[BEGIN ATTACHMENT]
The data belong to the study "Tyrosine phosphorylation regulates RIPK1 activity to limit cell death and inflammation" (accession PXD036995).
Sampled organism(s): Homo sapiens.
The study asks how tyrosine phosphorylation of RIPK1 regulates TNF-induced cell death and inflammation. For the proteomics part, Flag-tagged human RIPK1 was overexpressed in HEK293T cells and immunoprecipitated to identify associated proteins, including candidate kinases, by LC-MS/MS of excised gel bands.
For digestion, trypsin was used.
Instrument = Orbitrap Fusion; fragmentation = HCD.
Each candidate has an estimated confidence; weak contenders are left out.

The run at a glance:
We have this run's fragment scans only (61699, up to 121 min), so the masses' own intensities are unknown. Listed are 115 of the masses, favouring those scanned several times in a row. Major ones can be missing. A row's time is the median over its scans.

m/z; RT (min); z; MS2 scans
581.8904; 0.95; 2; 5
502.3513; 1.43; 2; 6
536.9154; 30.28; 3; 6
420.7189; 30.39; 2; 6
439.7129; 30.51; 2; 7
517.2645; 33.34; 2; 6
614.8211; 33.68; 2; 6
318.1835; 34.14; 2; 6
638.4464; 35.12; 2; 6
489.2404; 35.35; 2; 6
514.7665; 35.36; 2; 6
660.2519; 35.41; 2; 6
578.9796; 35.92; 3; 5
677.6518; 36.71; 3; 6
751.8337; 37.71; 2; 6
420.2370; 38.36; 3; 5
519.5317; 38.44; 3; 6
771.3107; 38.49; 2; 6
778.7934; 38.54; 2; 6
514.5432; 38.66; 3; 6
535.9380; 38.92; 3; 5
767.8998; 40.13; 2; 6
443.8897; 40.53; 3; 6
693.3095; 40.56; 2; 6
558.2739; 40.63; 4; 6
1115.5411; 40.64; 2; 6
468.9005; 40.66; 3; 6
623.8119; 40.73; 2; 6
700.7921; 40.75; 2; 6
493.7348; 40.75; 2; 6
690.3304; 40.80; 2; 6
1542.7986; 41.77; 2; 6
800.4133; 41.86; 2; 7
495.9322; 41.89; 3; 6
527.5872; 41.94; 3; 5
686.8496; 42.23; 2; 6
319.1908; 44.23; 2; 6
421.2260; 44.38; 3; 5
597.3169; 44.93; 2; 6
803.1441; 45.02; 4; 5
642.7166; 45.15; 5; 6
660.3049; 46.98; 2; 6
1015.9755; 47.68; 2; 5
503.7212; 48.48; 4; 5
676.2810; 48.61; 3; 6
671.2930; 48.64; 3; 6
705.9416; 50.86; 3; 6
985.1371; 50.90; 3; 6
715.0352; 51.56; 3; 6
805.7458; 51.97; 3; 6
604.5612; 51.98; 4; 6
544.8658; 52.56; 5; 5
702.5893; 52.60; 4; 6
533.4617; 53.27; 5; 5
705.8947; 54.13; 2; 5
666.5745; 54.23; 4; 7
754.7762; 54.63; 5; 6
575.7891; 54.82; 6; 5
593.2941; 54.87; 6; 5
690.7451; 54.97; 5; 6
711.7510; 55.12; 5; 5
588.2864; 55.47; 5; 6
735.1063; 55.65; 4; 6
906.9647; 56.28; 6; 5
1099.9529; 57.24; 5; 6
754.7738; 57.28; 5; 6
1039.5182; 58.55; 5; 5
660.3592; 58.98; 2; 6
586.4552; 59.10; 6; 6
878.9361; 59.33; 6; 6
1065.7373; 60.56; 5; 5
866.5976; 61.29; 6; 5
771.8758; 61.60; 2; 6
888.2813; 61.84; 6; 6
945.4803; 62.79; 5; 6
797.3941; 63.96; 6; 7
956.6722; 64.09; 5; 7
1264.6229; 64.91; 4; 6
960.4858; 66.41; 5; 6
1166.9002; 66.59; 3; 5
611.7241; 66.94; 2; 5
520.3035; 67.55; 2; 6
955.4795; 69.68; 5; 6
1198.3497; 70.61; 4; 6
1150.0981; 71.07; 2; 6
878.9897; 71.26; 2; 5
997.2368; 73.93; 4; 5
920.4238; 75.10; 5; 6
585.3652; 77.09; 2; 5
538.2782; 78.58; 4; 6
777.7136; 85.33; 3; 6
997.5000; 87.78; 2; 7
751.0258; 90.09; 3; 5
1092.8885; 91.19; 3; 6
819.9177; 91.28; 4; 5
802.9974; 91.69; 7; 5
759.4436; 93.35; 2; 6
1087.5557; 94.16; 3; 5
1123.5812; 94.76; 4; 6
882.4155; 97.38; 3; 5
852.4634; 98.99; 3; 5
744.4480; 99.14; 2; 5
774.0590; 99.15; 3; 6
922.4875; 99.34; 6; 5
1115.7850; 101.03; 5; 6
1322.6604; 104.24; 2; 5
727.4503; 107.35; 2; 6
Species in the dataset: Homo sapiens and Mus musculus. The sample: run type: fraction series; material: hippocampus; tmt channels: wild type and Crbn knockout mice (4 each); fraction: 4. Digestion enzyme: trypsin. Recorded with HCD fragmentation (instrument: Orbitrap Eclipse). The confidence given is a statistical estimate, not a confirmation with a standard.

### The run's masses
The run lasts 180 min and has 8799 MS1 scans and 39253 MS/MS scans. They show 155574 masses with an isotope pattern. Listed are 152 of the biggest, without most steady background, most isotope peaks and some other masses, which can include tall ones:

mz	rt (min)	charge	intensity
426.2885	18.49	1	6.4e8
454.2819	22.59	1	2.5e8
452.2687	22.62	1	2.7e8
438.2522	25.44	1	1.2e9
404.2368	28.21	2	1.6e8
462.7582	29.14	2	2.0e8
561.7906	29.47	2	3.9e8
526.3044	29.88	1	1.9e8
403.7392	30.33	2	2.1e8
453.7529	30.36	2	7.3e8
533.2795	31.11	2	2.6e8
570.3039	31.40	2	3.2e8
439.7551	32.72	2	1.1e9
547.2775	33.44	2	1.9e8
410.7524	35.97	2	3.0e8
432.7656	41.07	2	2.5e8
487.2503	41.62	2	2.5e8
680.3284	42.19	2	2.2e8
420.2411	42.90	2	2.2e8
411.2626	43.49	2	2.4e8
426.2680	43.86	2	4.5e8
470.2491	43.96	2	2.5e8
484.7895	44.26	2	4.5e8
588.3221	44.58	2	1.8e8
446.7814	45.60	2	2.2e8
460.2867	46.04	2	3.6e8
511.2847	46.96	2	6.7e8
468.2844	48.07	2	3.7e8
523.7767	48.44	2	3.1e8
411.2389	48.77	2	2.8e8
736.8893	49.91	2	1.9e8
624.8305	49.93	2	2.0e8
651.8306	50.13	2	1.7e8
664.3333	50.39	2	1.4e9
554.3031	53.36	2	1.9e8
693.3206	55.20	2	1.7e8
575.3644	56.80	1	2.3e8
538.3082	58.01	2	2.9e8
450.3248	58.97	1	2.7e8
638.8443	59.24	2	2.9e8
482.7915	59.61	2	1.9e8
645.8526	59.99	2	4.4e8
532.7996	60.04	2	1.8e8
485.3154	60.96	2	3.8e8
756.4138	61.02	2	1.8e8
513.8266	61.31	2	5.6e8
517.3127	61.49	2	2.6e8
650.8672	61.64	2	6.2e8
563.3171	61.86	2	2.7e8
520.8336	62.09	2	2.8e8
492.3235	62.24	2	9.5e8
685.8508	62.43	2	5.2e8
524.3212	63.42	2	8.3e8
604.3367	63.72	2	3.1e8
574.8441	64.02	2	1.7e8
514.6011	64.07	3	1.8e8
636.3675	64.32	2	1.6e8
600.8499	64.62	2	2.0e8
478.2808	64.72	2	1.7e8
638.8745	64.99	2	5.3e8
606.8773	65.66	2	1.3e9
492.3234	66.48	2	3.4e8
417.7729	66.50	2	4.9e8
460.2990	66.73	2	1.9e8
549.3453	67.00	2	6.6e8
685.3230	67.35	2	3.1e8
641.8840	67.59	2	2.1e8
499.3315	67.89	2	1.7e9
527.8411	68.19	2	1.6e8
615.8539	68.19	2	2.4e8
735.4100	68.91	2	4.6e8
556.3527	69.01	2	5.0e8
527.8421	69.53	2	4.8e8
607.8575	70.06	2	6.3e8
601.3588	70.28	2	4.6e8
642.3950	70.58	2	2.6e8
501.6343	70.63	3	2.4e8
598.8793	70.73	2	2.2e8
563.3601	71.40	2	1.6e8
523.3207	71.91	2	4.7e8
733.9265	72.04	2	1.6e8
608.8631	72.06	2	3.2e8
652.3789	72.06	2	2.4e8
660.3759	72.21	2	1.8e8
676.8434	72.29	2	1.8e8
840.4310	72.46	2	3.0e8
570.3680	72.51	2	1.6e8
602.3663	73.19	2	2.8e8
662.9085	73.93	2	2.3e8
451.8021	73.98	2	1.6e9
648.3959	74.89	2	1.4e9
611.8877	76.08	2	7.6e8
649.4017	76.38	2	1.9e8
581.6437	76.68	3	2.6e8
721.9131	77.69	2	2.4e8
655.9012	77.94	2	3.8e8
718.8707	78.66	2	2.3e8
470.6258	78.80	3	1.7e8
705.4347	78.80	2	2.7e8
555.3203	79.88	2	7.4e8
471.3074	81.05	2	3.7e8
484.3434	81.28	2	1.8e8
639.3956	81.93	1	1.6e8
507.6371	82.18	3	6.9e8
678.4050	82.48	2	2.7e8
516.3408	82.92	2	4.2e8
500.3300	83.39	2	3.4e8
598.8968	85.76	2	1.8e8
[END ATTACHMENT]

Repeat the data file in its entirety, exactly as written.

The data belong to the study "Tyrosine phosphorylation regulates RIPK1 activity to limit cell death and inflammation" (accession PXD036995).
Sampled organism(s): Homo sapiens.
The study asks how tyrosine phosphorylation of RIPK1 regulates TNF-induced cell death and inflammation. For the proteomics part, Flag-tagged human RIPK1 was overexpressed in HEK293T cells and immunoprecipitated to identify associated proteins, including candidate kinases, by LC-MS/MS of excised gel bands.
For digestion, trypsin was used.
Instrument = Orbitrap Fusion; fragmentation = HCD.
Each candidate has an estimated confidence; weak contenders are left out.

The run at a glance:
We have this run's fragment scans only (61699, up to 121 min), so the masses' own intensities are unknown. Listed are 115 of the masses, favouring those scanned several times in a row. Major ones can be missing. A row's time is the median over its scans.

m/z; RT (min); z; MS2 scans
581.8904; 0.95; 2; 5
502.3513; 1.43; 2; 6
536.9154; 30.28; 3; 6
420.7189; 30.39; 2; 6
439.7129; 30.51; 2; 7
517.2645; 33.34; 2; 6
614.8211; 33.68; 2; 6
318.1835; 34.14; 2; 6
638.4464; 35.12; 2; 6
489.2404; 35.35; 2; 6
514.7665; 35.36; 2; 6
660.2519; 35.41; 2; 6
578.9796; 35.92; 3; 5
677.6518; 36.71; 3; 6
751.8337; 37.71; 2; 6
420.2370; 38.36; 3; 5
519.5317; 38.44; 3; 6
771.3107; 38.49; 2; 6
778.7934; 38.54; 2; 6
514.5432; 38.66; 3; 6
535.9380; 38.92; 3; 5
767.8998; 40.13; 2; 6
443.8897; 40.53; 3; 6
693.3095; 40.56; 2; 6
558.2739; 40.63; 4; 6
1115.5411; 40.64; 2; 6
468.9005; 40.66; 3; 6
623.8119; 40.73; 2; 6
700.7921; 40.75; 2; 6
493.7348; 40.75; 2; 6
690.3304; 40.80; 2; 6
1542.7986; 41.77; 2; 6
800.4133; 41.86; 2; 7
495.9322; 41.89; 3; 6
527.5872; 41.94; 3; 5
686.8496; 42.23; 2; 6
319.1908; 44.23; 2; 6
421.2260; 44.38; 3; 5
597.3169; 44.93; 2; 6
803.1441; 45.02; 4; 5
642.7166; 45.15; 5; 6
660.3049; 46.98; 2; 6
1015.9755; 47.68; 2; 5
503.7212; 48.48; 4; 5
676.2810; 48.61; 3; 6
671.2930; 48.64; 3; 6
705.9416; 50.86; 3; 6
985.1371; 50.90; 3; 6
715.0352; 51.56; 3; 6
805.7458; 51.97; 3; 6
604.5612; 51.98; 4; 6
544.8658; 52.56; 5; 5
702.5893; 52.60; 4; 6
533.4617; 53.27; 5; 5
705.8947; 54.13; 2; 5
666.5745; 54.23; 4; 7
754.7762; 54.63; 5; 6
575.7891; 54.82; 6; 5
593.2941; 54.87; 6; 5
690.7451; 54.97; 5; 6
711.7510; 55.12; 5; 5
588.2864; 55.47; 5; 6
735.1063; 55.65; 4; 6
906.9647; 56.28; 6; 5
1099.9529; 57.24; 5; 6
754.7738; 57.28; 5; 6
1039.5182; 58.55; 5; 5
660.3592; 58.98; 2; 6
586.4552; 59.10; 6; 6
878.9361; 59.33; 6; 6
1065.7373; 60.56; 5; 5
866.5976; 61.29; 6; 5
771.8758; 61.60; 2; 6
888.2813; 61.84; 6; 6
945.4803; 62.79; 5; 6
797.3941; 63.96; 6; 7
956.6722; 64.09; 5; 7
1264.6229; 64.91; 4; 6
960.4858; 66.41; 5; 6
1166.9002; 66.59; 3; 5
611.7241; 66.94; 2; 5
520.3035; 67.55; 2; 6
955.4795; 69.68; 5; 6
1198.3497; 70.61; 4; 6
1150.0981; 71.07; 2; 6
878.9897; 71.26; 2; 5
997.2368; 73.93; 4; 5
920.4238; 75.10; 5; 6
585.3652; 77.09; 2; 5
538.2782; 78.58; 4; 6
777.7136; 85.33; 3; 6
997.5000; 87.78; 2; 7
751.0258; 90.09; 3; 5
1092.8885; 91.19; 3; 6
819.9177; 91.28; 4; 5
802.9974; 91.69; 7; 5
759.4436; 93.35; 2; 6
1087.5557; 94.16; 3; 5
1123.5812; 94.76; 4; 6
882.4155; 97.38; 3; 5
852.4634; 98.99; 3; 5
744.4480; 99.14; 2; 5
774.0590; 99.15; 3; 6
922.4875; 99.34; 6; 5
1115.7850; 101.03; 5; 6
1322.6604; 104.24; 2; 5
727.4503; 107.35; 2; 6
Species in the dataset: Homo sapiens and Mus musculus. The sample: run type: fraction series; material: hippocampus; tmt channels: wild type and Crbn knockout mice (4 each); fraction: 4. Digestion enzyme: trypsin. Recorded with HCD fragmentation (instrument: Orbitrap Eclipse). The confidence given is a statistical estimate, not a confirmation with a standard.

### The run's masses
The run lasts 180 min and has 8799 MS1 scans and 39253 MS/MS scans. They show 155574 masses with an isotope pattern. Listed are 152 of the biggest, without most steady background, most isotope peaks and some other masses, which can include tall ones:

mz	rt (min)	charge	intensity
426.2885	18.49	1	6.4e8
454.2819	22.59	1	2.5e8
452.2687	22.62	1	2.7e8
438.2522	25.44	1	1.2e9
404.2368	28.21	2	1.6e8
462.7582	29.14	2	2.0e8
561.7906	29.47	2	3.9e8
526.3044	29.88	1	1.9e8
403.7392	30.33	2	2.1e8
453.7529	30.36	2	7.3e8
533.2795	31.11	2	2.6e8
570.3039	31.40	2	3.2e8
439.7551	32.72	2	1.1e9
547.2775	33.44	2	1.9e8
410.7524	35.97	2	3.0e8
432.7656	41.07	2	2.5e8
487.2503	41.62	2	2.5e8
680.3284	42.19	2	2.2e8
420.2411	42.90	2	2.2e8
411.2626	43.49	2	2.4e8
426.2680	43.86	2	4.5e8
470.2491	43.96	2	2.5e8
484.7895	44.26	2	4.5e8
588.3221	44.58	2	1.8e8
446.7814	45.60	2	2.2e8
460.2867	46.04	2	3.6e8
511.2847	46.96	2	6.7e8
468.2844	48.07	2	3.7e8
523.7767	48.44	2	3.1e8
411.2389	48.77	2	2.8e8
736.8893	49.91	2	1.9e8
624.8305	49.93	2	2.0e8
651.8306	50.13	2	1.7e8
664.3333	50.39	2	1.4e9
554.3031	53.36	2	1.9e8
693.3206	55.20	2	1.7e8
575.3644	56.80	1	2.3e8
538.3082	58.01	2	2.9e8
450.3248	58.97	1	2.7e8
638.8443	59.24	2	2.9e8
482.7915	59.61	2	1.9e8
645.8526	59.99	2	4.4e8
532.7996	60.04	2	1.8e8
485.3154	60.96	2	3.8e8
756.4138	61.02	2	1.8e8
513.8266	61.31	2	5.6e8
517.3127	61.49	2	2.6e8
650.8672	61.64	2	6.2e8
563.3171	61.86	2	2.7e8
520.8336	62.09	2	2.8e8
492.3235	62.24	2	9.5e8
685.8508	62.43	2	5.2e8
524.3212	63.42	2	8.3e8
604.3367	63.72	2	3.1e8
574.8441	64.02	2	1.7e8
514.6011	64.07	3	1.8e8
636.3675	64.32	2	1.6e8
600.8499	64.62	2	2.0e8
478.2808	64.72	2	1.7e8
638.8745	64.99	2	5.3e8
606.8773	65.66	2	1.3e9
492.3234	66.48	2	3.4e8
417.7729	66.50	2	4.9e8
460.2990	66.73	2	1.9e8
549.3453	67.00	2	6.6e8
685.3230	67.35	2	3.1e8
641.8840	67.59	2	2.1e8
499.3315	67.89	2	1.7e9
527.8411	68.19	2	1.6e8
615.8539	68.19	2	2.4e8
735.4100	68.91	2	4.6e8
556.3527	69.01	2	5.0e8
527.8421	69.53	2	4.8e8
607.8575	70.06	2	6.3e8
601.3588	70.28	2	4.6e8
642.3950	70.58	2	2.6e8
501.6343	70.63	3	2.4e8
598.8793	70.73	2	2.2e8
563.3601	71.40	2	1.6e8
523.3207	71.91	2	4.7e8
733.9265	72.04	2	1.6e8
608.8631	72.06	2	3.2e8
652.3789	72.06	2	2.4e8
660.3759	72.21	2	1.8e8
676.8434	72.29	2	1.8e8
840.4310	72.46	2	3.0e8
570.3680	72.51	2	1.6e8
602.3663	73.19	2	2.8e8
662.9085	73.93	2	2.3e8
451.8021	73.98	2	1.6e9
648.3959	74.89	2	1.4e9
611.8877	76.08	2	7.6e8
649.4017	76.38	2	1.9e8
581.6437	76.68	3	2.6e8
721.9131	77.69	2	2.4e8
655.9012	77.94	2	3.8e8
718.8707	78.66	2	2.3e8
470.6258	78.80	3	1.7e8
705.4347	78.80	2	2.7e8
555.3203	79.88	2	7.4e8
471.3074	81.05	2	3.7e8
484.3434	81.28	2	1.8e8
639.3956	81.93	1	1.6e8
507.6371	82.18	3	6.9e8
678.4050	82.48	2	2.7e8
516.3408	82.92	2	4.2e8
500.3300	83.39	2	3.4e8
598.8968	85.76	2	1.8e8